Hey there.

You know who you are, and thanks to the Google Doc scam yesterday, so do all of your contacts. You clicked on that Google Docs email, didn’t you?

It’s okay. You can fix it, and forgiveness is just around the corner.

First a lesson: never click on a suspicious email, especially if it has an attachment or looks familiar yet a little bit off. This was a pretty sophisticated attack, and if you clicked on the doc, you probably gave the scammers permission to access contacts and your drive. Which can be a larger problem if you have your taxes or other personal docs stored in Google Drive and not protected.

So here are some steps to take, although even they are not perfect. You are your own best defense from hacker attacks, so be vigilant.

Turn on Multifactor Authentication

Almost every email system, banking system, or other secure app offers you the option for multi-factor authentication: use it.

In fact, if you do not have it activated on your accounts, go do it now. I’ll wait. All multifactor authentication means is if you sign in from an unfamiliar computer, you will either need to get a text message or an email to a backup account before you can get access.

Is this inconvenient? It can be.  It is also very inconvenient to criminals who do not have access to your phone or the other email address and can save you from a serious security breach.

Revoke Access

Go to your Google account. https://myaccount.google.com/permissions. Scroll down to Google Docs, and revoke access.

This denies the app access to your docs and contacts, things you gave it permission to view by clicking on the email you received. This won’t change what the hackers may already have seen, but it will keep them from getting any more information.

Change Your Password

When was the last time you did this? If the answer is anytime before Christmas, you should be ashamed anyway, but I forgive you. I’m here to help.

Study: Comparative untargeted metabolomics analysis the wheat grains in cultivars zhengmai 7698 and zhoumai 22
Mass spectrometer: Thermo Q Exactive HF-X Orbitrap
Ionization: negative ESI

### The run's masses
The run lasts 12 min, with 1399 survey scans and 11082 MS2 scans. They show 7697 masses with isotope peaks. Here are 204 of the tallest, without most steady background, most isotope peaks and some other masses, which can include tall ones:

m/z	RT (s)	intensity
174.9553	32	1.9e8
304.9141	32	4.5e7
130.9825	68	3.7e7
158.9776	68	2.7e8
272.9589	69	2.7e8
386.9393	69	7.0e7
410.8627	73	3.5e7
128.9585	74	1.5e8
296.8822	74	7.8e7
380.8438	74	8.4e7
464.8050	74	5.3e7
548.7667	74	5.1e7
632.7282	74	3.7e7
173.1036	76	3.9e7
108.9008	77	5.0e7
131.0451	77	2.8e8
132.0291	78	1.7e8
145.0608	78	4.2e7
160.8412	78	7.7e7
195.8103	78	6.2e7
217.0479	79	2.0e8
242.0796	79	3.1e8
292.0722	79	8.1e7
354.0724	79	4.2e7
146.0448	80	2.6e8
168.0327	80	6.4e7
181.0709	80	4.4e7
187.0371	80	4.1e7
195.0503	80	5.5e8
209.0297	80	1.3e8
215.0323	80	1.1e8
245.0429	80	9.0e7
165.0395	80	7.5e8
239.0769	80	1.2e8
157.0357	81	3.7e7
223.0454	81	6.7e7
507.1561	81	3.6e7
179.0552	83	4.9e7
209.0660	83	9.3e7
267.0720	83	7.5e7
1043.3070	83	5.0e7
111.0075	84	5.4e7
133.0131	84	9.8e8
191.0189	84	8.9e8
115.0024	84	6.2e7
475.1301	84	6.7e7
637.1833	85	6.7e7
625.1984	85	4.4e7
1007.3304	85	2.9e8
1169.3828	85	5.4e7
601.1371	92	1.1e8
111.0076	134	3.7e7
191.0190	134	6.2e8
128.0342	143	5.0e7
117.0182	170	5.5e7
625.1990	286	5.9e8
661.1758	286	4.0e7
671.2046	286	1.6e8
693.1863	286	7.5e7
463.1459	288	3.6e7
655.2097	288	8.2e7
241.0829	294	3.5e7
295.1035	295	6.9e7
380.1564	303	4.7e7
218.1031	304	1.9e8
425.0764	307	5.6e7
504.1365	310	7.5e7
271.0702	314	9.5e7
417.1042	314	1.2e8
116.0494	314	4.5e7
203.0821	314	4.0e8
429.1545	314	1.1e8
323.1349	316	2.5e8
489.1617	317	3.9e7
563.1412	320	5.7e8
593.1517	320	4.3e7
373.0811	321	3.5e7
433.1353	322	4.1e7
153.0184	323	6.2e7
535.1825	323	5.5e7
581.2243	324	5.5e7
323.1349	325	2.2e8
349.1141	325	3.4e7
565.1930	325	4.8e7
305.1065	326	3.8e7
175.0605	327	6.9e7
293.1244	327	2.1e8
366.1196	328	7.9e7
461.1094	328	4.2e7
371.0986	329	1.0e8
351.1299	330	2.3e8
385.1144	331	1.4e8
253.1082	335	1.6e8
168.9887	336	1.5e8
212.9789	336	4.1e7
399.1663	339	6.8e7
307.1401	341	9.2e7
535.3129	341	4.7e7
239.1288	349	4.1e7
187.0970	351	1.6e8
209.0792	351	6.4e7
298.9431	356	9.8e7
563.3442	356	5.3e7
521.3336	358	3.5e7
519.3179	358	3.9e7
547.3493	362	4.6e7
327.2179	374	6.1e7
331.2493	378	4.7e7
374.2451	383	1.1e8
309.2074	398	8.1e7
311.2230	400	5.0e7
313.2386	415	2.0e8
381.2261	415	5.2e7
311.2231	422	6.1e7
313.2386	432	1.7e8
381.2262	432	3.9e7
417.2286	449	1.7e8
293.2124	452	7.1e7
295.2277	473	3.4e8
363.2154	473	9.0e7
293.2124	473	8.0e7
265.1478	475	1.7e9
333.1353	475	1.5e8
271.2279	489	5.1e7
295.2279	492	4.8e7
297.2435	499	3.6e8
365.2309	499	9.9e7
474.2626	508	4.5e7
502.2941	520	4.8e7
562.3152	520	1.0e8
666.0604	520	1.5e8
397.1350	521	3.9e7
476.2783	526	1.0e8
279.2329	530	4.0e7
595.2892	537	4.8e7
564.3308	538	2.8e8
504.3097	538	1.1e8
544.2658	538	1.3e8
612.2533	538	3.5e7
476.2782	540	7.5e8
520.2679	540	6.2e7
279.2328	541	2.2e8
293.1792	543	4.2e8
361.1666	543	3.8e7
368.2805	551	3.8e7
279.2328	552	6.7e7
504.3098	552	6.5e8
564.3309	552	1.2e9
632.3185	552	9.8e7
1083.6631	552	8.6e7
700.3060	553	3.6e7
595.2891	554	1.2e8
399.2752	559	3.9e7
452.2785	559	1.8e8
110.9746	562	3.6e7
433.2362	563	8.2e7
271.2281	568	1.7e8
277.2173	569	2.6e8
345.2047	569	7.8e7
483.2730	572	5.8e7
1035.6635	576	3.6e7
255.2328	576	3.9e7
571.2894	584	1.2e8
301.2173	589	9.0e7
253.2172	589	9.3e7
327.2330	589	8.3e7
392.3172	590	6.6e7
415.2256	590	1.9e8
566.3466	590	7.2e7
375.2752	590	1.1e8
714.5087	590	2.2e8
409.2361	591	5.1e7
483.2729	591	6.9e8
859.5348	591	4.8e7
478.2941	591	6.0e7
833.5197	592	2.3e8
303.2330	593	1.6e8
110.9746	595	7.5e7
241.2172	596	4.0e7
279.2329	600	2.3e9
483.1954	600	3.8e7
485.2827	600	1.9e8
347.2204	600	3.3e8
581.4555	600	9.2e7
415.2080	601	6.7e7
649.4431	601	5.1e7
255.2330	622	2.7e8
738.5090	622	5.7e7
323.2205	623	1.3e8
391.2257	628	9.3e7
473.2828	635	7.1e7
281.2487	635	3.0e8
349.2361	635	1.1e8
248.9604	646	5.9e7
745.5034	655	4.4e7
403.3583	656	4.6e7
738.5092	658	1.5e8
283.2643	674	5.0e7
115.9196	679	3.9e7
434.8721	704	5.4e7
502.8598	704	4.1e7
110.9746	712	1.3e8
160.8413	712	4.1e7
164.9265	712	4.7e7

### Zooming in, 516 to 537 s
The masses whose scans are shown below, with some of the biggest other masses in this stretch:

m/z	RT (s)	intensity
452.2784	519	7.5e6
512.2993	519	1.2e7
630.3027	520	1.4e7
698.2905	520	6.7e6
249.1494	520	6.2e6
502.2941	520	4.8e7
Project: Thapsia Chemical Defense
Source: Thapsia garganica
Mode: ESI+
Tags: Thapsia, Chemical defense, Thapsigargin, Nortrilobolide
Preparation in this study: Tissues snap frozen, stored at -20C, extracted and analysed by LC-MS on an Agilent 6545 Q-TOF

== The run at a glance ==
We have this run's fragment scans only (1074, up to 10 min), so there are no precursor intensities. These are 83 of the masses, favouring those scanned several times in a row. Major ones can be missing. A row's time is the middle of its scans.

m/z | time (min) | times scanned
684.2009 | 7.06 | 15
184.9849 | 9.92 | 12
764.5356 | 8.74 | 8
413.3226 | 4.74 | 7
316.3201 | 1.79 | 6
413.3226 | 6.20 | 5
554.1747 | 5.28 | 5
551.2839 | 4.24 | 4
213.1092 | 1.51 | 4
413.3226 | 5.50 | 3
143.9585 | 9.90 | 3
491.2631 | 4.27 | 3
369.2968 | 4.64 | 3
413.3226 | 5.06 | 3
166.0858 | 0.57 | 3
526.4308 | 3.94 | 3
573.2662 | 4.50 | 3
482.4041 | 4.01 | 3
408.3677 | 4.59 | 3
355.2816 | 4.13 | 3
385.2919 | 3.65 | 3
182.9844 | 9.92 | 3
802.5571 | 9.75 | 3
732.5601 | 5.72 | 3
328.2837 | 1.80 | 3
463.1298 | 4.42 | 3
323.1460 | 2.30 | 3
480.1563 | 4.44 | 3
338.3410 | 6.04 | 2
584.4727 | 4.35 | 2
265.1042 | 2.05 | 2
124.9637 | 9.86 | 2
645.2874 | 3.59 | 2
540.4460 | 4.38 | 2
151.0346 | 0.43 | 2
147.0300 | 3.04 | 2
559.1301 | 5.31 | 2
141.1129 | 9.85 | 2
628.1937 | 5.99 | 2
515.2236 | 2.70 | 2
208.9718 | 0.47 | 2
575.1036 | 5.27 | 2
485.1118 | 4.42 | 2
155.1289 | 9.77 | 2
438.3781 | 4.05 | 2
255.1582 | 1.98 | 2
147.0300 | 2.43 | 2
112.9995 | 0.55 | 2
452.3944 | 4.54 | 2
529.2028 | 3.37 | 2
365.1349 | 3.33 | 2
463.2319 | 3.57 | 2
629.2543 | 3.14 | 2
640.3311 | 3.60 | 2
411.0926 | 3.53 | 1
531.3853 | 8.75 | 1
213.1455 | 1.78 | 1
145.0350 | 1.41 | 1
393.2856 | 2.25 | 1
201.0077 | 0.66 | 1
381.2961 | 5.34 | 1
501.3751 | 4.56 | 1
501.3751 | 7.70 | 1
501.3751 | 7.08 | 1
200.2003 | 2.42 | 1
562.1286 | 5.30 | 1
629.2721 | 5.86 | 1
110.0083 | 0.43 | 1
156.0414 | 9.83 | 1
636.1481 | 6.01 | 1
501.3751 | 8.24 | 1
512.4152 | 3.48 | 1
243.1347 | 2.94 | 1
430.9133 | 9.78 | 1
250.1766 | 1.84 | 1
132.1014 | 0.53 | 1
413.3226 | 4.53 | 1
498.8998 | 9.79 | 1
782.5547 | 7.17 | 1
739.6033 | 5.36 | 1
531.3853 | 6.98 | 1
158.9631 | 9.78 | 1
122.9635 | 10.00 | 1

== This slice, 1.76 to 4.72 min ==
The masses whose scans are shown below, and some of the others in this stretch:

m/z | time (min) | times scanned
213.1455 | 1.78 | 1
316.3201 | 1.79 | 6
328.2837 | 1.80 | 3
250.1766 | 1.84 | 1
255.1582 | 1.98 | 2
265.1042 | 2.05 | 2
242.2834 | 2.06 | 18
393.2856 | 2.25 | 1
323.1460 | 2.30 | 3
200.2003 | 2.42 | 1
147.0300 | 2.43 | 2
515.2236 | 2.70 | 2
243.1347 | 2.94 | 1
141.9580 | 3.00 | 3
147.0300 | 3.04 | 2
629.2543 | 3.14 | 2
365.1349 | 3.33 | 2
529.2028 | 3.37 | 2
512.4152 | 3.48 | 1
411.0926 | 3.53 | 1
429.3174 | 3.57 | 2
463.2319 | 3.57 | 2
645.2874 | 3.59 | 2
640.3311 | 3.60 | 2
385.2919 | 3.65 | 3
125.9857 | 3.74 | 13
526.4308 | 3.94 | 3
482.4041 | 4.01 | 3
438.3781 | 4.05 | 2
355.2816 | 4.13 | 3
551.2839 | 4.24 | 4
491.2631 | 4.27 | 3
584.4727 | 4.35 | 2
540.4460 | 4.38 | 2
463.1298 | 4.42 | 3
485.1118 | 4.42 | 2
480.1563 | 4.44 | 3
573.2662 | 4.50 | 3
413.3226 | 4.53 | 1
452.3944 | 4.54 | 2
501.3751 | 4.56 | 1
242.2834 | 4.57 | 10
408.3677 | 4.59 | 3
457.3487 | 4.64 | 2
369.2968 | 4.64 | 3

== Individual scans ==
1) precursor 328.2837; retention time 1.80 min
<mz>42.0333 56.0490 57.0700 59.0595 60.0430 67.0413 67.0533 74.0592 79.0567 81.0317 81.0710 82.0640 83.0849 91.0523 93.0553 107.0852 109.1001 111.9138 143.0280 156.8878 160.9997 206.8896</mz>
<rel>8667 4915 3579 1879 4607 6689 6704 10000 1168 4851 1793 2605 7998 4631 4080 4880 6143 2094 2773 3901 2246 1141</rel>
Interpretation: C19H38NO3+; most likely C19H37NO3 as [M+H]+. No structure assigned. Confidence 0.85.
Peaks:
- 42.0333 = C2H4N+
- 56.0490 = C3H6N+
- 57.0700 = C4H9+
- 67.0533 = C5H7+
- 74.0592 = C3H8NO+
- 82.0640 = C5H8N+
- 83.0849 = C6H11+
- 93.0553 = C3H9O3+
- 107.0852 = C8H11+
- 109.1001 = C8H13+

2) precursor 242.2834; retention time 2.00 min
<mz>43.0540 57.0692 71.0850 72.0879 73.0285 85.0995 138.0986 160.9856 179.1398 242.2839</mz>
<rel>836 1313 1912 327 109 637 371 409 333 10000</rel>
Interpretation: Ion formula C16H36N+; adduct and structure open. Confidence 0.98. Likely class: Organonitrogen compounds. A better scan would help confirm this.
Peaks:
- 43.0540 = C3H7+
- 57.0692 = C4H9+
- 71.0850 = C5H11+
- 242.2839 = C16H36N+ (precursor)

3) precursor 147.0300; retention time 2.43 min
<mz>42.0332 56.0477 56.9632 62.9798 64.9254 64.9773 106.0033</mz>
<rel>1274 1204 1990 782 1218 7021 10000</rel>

Change your password now, and change it every quarter. Set up a calendar reminder, a phone alarm, something. But change your passwords often and make sure they are strong ones.

Lock Down Cloud Storage

You do know that you can secure documents, right? You can require a password to access them at all, or even limit copying and pasting and editing. This is easy to do with both PDF, Word, and other documents.

This is the security equivalent of locking your front door: an experienced burglar (or hacker in this case) can unlock your files or pick a lock. However, not locking down sensitive files is the same as leaving your door open. It’s like an invitation, and your identity and personal information become fair game.

Report It

If you get a phishing scam, report it to the company it supposedly came from, in this case, Google. The company and others use this information to fix problems and bugs. For instance, if you get a fake email that appears to be from PayPal or Microsoft, report it to them.

Don’t assume someone else will report it. The broader picture the company gets of the scam, the more quickly they can move to fix it.

Ask Forgiveness

If you did click on the doc, and thousands of your closest friends got hacked too, apologize. The best way is often with a bottle of fine whiskey.

In fact, I got emails from at least 20 of you yesterday. I am waiting. Email me if you need my mailing address to ship it to me.

Just don’t send your request in a Google Doc.


Also published on Medium.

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Troy Lambert
Troy is a Freelance writer, editor, and author who lives, works, and plays in Boise, Idaho with the love of his life, his son, and two very talented dogs. Troy writes about business, sports, GIS, Education, and more. He is most passionate about writing suspense thrillers, and his work can be found at https://www.amazon.com/Troy-Lambert/e/B005LL1QEC/